Category Archives: HR Law

Legislative Protections for Pregnant and Breastfeeding Workers Take Effect Soon

In the January (2023) issue of Library Worklife we mentioned that President Biden had signed the Fiscal Year 2023 Omnibus Spending Bill into law on December 29, 2022. The bill included two acts that help working mothers who are pregnant or breastfeeding. The Pregnant Workers Fairness Act (PWFA) and the Providing Urgent Maternal Protections for Nursing Mothers Act (known as the PUMP Act) were both part of the bill.

In the brief details given related to the Pregnant Workers Fairness Read the rest

Department of Labor Increased Fines for Posting Penalties

Employers that fail to comply with labor law posting requirements face higher fines. Each year the Department of Labor (DOL) increases fines for posting penalties to keep up with inflation.

The DOL published the higher penalties in the Federal Register this past January. The higher fines apply to penalties assessed after January 15, 2023. The new maximum penalties for posting violations are as follows:

  • Employee Polygraph Protection Act (EPPA) – $24,793
  • Job Safety and Health It’s the Law: Occupational Safety
Read the rest

Don’t Ask an Older Employee ‘When Are You Going to Retire?’ It Could Land You in Court

Last month, the U.S. Equal Employment Opportunity Commission (EEOC) sued two manufacturing companies for age discrimination — announcing both lawsuits on the same day (March 31, 2023)

In the first case (Case No.1:23-cv-00817), the EEOC filed suit in the U.S. District Court for the District of Colorado against Exact Sciences Laboratories. According to the lawsuit, Exact Sciences Laboratories, LLC, manufacturer of the Cologuard colon cancer screening test, violated federal law by discriminating against a job applicant based on his Read the rest

States Push Pay Reporting Requirements in Effort to Ensure Pay Equity

Do you ever wonder if your salary is the same as a coworker doing the same or similar job? How would you find out? Would you come right out and ask the coworker how much they make? Probably not. Most people wouldn’t feel comfortable talking about how much they make with their coworkers. Discussing salary at work can be problematic. Conversations can evoke feelings of jealousy, unfairness, and inequity among co-workers. There is a long-standing history of not openly Read the rest

New ‘Know Your Rights’ Poster Available

The U.S. Equal Employment Opportunity Commission (EEOC) released a new mandatory poster: “Know Your Rights: Workplace Discrimination is Illegal.” This new poster replaces the previous “EEO is the Law” poster. Posters are available for free from EEOC.

The law requires an employer to post a notice describing the Federal laws prohibiting job discrimination based on race, color, sex (including pregnancy and related conditions, sexual orientation, or gender identity), national origin, religion, age (40 and older), equal pay, disability or Read the rest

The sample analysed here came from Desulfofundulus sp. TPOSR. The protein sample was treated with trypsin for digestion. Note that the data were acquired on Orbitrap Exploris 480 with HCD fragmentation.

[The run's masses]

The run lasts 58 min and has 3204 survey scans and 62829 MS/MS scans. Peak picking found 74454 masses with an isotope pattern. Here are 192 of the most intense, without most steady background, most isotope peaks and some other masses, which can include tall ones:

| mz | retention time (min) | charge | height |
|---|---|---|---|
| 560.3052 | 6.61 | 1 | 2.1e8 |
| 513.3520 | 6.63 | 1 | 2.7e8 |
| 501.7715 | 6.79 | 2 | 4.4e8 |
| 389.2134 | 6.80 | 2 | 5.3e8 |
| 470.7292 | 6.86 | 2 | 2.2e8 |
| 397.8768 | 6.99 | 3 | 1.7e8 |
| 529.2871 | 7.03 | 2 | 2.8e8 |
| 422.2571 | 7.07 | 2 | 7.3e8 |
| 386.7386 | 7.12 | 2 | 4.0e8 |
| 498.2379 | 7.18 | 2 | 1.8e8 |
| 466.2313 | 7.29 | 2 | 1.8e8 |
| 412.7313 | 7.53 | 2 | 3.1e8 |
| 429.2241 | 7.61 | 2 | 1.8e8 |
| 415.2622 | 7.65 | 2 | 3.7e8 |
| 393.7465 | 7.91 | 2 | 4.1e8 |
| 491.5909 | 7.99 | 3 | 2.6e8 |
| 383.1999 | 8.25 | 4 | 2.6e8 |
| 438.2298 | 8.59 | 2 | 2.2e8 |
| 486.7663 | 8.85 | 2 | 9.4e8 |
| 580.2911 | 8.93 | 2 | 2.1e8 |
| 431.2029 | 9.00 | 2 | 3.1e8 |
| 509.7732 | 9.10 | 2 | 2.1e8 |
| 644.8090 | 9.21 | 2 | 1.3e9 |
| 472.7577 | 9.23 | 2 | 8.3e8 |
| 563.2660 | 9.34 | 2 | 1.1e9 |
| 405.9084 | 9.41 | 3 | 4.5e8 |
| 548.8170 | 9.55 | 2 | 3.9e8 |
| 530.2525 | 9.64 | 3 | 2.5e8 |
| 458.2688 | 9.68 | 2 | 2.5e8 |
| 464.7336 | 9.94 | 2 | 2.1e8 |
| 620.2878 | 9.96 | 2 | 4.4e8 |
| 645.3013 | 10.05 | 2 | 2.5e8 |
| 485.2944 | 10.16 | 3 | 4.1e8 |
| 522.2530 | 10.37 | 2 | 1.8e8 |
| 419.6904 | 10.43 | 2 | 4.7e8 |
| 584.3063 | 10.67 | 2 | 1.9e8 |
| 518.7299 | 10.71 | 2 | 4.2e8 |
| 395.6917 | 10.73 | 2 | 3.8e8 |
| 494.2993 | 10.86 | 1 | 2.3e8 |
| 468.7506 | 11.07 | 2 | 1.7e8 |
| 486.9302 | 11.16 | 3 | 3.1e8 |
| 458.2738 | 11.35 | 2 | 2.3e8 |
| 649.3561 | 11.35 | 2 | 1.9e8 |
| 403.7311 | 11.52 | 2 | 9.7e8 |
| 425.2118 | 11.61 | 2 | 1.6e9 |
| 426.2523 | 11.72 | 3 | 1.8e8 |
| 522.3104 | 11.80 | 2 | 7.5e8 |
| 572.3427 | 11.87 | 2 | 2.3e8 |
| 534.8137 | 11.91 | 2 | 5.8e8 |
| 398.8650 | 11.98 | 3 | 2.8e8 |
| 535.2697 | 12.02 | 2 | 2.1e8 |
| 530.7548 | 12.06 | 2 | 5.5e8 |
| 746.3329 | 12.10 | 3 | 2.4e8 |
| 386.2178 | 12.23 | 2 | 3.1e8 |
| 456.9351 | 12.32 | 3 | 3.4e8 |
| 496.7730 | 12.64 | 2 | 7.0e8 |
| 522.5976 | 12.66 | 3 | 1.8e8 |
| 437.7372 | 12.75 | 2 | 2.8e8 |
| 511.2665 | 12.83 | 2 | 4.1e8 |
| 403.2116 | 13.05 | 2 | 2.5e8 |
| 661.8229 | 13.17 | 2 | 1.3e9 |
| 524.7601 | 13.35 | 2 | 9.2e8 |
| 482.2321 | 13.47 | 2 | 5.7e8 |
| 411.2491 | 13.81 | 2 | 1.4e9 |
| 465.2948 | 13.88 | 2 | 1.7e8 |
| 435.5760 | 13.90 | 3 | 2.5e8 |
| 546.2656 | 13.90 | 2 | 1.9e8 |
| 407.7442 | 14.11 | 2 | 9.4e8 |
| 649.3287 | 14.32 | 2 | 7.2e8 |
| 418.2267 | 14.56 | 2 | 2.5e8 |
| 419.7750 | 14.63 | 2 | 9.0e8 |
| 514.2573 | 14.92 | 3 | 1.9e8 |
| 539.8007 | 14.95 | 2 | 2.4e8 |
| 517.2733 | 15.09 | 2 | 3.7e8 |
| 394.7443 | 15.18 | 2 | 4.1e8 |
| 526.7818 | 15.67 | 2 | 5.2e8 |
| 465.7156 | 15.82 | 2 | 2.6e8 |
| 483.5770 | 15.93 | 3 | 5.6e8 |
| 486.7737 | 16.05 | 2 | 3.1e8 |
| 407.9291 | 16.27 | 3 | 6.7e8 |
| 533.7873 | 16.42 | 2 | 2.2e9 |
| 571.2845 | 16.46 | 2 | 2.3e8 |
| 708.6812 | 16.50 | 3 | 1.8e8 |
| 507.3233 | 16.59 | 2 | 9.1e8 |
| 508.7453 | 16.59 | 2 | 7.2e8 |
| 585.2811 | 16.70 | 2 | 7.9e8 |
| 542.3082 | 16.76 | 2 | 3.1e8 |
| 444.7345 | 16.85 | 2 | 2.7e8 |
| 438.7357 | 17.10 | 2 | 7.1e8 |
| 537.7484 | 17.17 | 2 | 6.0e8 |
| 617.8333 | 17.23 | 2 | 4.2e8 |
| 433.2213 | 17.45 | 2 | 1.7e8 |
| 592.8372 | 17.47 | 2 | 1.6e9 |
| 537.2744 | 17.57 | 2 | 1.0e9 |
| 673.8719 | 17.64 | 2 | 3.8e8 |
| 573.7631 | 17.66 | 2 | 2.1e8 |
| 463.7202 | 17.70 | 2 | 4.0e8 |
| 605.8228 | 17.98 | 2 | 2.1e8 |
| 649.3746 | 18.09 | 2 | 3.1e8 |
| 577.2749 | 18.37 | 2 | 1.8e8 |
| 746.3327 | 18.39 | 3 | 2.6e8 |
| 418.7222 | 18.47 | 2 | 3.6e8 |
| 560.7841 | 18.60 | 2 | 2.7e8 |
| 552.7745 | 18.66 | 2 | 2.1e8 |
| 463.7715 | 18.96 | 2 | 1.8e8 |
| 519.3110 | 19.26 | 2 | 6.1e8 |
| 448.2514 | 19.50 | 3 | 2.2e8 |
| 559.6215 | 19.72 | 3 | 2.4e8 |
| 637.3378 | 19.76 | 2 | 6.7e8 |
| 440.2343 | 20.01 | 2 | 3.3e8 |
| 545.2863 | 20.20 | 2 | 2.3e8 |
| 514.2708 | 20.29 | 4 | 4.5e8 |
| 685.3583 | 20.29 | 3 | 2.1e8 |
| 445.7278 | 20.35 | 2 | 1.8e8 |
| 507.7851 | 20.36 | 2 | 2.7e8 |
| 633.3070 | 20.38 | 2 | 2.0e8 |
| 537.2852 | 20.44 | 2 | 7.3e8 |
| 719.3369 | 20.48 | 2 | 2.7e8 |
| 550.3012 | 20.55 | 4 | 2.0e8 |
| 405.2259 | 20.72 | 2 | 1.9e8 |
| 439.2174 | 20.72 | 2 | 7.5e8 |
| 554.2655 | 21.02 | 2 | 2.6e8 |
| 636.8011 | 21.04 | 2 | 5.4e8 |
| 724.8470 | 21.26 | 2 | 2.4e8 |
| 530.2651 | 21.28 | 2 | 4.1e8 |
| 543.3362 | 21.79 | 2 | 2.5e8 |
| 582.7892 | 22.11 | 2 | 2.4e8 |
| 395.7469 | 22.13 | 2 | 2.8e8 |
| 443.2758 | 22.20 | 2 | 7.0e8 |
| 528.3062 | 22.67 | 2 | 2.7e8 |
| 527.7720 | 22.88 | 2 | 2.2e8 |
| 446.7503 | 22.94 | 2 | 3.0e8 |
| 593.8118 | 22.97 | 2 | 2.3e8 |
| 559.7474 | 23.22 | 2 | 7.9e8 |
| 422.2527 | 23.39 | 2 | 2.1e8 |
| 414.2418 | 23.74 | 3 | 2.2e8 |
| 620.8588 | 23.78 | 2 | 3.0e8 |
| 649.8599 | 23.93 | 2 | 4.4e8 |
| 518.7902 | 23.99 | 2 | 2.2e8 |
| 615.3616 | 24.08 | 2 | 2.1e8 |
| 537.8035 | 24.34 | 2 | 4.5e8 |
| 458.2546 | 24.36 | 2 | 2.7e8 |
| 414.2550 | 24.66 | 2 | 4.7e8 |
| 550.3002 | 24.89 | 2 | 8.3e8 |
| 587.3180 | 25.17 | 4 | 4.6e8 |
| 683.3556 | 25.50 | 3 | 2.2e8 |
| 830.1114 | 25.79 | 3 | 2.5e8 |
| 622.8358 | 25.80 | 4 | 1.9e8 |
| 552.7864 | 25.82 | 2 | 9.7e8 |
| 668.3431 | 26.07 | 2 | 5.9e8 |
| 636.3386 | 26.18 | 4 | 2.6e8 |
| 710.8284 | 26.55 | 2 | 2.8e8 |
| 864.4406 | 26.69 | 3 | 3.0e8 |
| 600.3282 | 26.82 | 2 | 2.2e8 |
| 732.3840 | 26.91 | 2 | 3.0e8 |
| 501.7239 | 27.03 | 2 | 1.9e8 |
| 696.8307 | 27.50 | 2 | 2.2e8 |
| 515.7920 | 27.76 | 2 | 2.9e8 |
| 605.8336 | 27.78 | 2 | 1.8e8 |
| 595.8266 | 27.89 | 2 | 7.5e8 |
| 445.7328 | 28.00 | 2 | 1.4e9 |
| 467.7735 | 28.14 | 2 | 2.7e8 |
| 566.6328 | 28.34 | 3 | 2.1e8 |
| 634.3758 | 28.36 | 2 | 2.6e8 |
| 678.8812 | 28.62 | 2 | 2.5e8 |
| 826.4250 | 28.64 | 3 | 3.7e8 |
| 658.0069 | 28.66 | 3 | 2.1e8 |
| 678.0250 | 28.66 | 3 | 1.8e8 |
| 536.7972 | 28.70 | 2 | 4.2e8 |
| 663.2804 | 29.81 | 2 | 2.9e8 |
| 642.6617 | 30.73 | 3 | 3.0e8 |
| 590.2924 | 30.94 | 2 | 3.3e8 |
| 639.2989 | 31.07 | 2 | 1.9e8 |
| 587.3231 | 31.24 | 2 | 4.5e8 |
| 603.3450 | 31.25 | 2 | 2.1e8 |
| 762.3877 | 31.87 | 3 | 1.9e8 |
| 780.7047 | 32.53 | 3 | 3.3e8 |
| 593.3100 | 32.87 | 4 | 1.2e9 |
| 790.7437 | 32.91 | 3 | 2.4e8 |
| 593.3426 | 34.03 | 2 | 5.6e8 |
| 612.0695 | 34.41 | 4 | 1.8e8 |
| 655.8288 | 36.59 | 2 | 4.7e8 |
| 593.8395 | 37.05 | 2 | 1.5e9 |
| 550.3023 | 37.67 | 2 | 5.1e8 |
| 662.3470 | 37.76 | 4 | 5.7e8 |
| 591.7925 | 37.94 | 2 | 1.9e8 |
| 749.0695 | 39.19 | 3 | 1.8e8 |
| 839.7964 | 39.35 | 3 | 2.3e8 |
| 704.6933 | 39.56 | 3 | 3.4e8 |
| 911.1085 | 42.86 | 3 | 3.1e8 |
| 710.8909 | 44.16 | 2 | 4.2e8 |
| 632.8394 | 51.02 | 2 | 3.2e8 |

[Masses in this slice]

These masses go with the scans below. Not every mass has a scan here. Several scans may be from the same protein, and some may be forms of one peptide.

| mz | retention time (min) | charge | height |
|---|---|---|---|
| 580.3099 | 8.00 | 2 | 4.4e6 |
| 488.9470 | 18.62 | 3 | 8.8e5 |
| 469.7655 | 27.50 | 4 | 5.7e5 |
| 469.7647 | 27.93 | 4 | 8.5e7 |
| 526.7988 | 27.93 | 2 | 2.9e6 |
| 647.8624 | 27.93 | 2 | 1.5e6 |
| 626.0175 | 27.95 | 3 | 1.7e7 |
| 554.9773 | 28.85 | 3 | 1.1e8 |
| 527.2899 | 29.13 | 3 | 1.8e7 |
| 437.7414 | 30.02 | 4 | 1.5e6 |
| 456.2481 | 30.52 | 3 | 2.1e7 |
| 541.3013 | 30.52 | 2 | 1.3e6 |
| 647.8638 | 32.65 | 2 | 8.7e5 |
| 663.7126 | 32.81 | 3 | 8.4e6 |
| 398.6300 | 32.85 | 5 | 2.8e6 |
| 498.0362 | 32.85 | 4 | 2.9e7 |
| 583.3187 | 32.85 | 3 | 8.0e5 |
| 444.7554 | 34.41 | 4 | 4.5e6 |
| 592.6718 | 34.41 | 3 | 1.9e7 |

Updated EEOC Resource Explains ADA Requirements for Individuals with Hearing Disabilities in the Workplace

In January 2023, the U.S. Equal Employment Opportunity Commission (EEOC) released an updated resource document, “Hearing Disabilities in the Workplace and the Americans with Disabilities Act,” explaining how the Americans with Disabilities Act (ADA) applies to job applicants and employees who are deaf or hard of hearing or have other hearing conditions.

The document outlines how certain pre- and post-job offer disability-related questions can violate the ADA, describes free or low-cost, easy-to-access technologies that can provide reasonable accommodation Read the rest

More to be Done as FMLA Turns 30

By Beatrice Calvin

When I had my first child, I used a combination of saved-up vacation and sick time to stay home and bond with my baby. I opted to take partial payments to have a longer time off and ensure that I had some income during that time off. My checks were only half as much as normal. When my vacation and sick time were exhausted, I returned to work. I was an emotional wreck that first day back. Read the rest

Increased Legislative Protections for Pregnant and Breastfeeding Workers that Employers Need to be Aware of

On December 29, 2022, President Biden signed the Fiscal Year 2023 Omnibus Spending Bill into law. The bill includes two acts that help working mothers who are pregnant or breastfeeding. The Pregnant Workers Fairness Act (PWFA) and the Providing Urgent Maternal Protections for Nursing Mothers Act (known as the PUMP Act) were both part of the bill.

Brief details of the Pregnant Workers Fairness Act (PWFA)

This bill prohibits employment practices that discriminate against making reasonable accommodations for qualified employees Read the rest

Employers Must Accommodate Those with Long COVID

Although many people with COVID-19 get better within weeks, some people continue to experience symptoms that can last months after first being infected. They may also experience new or recurring symptoms at a later time. This can happen to anyone who has had COVID-19, even if the initial illness was mild. People with this condition are sometimes called “long-haulers.”  This condition is known as “long COVID.”

Due to the rise of long COVID as a persistent and significant health issue, Read the rest

Supreme Court Seems Prepared to End Affirmative Action in College Admissions

For decades, universities have had the ability to consider a student’s race, along with a wide range of other factors (i.e., academic merit, athletics, extracurricular activities, etc.) when it comes to deciding whether to admit a student. But now, the Supreme Court could change this. Last month (October 2022) the Supreme Court heard oral arguments related to affirmative action policies at Harvard University and the University of North Carolina-Chapel Hill. If the court strikes down the policies — also Read the rest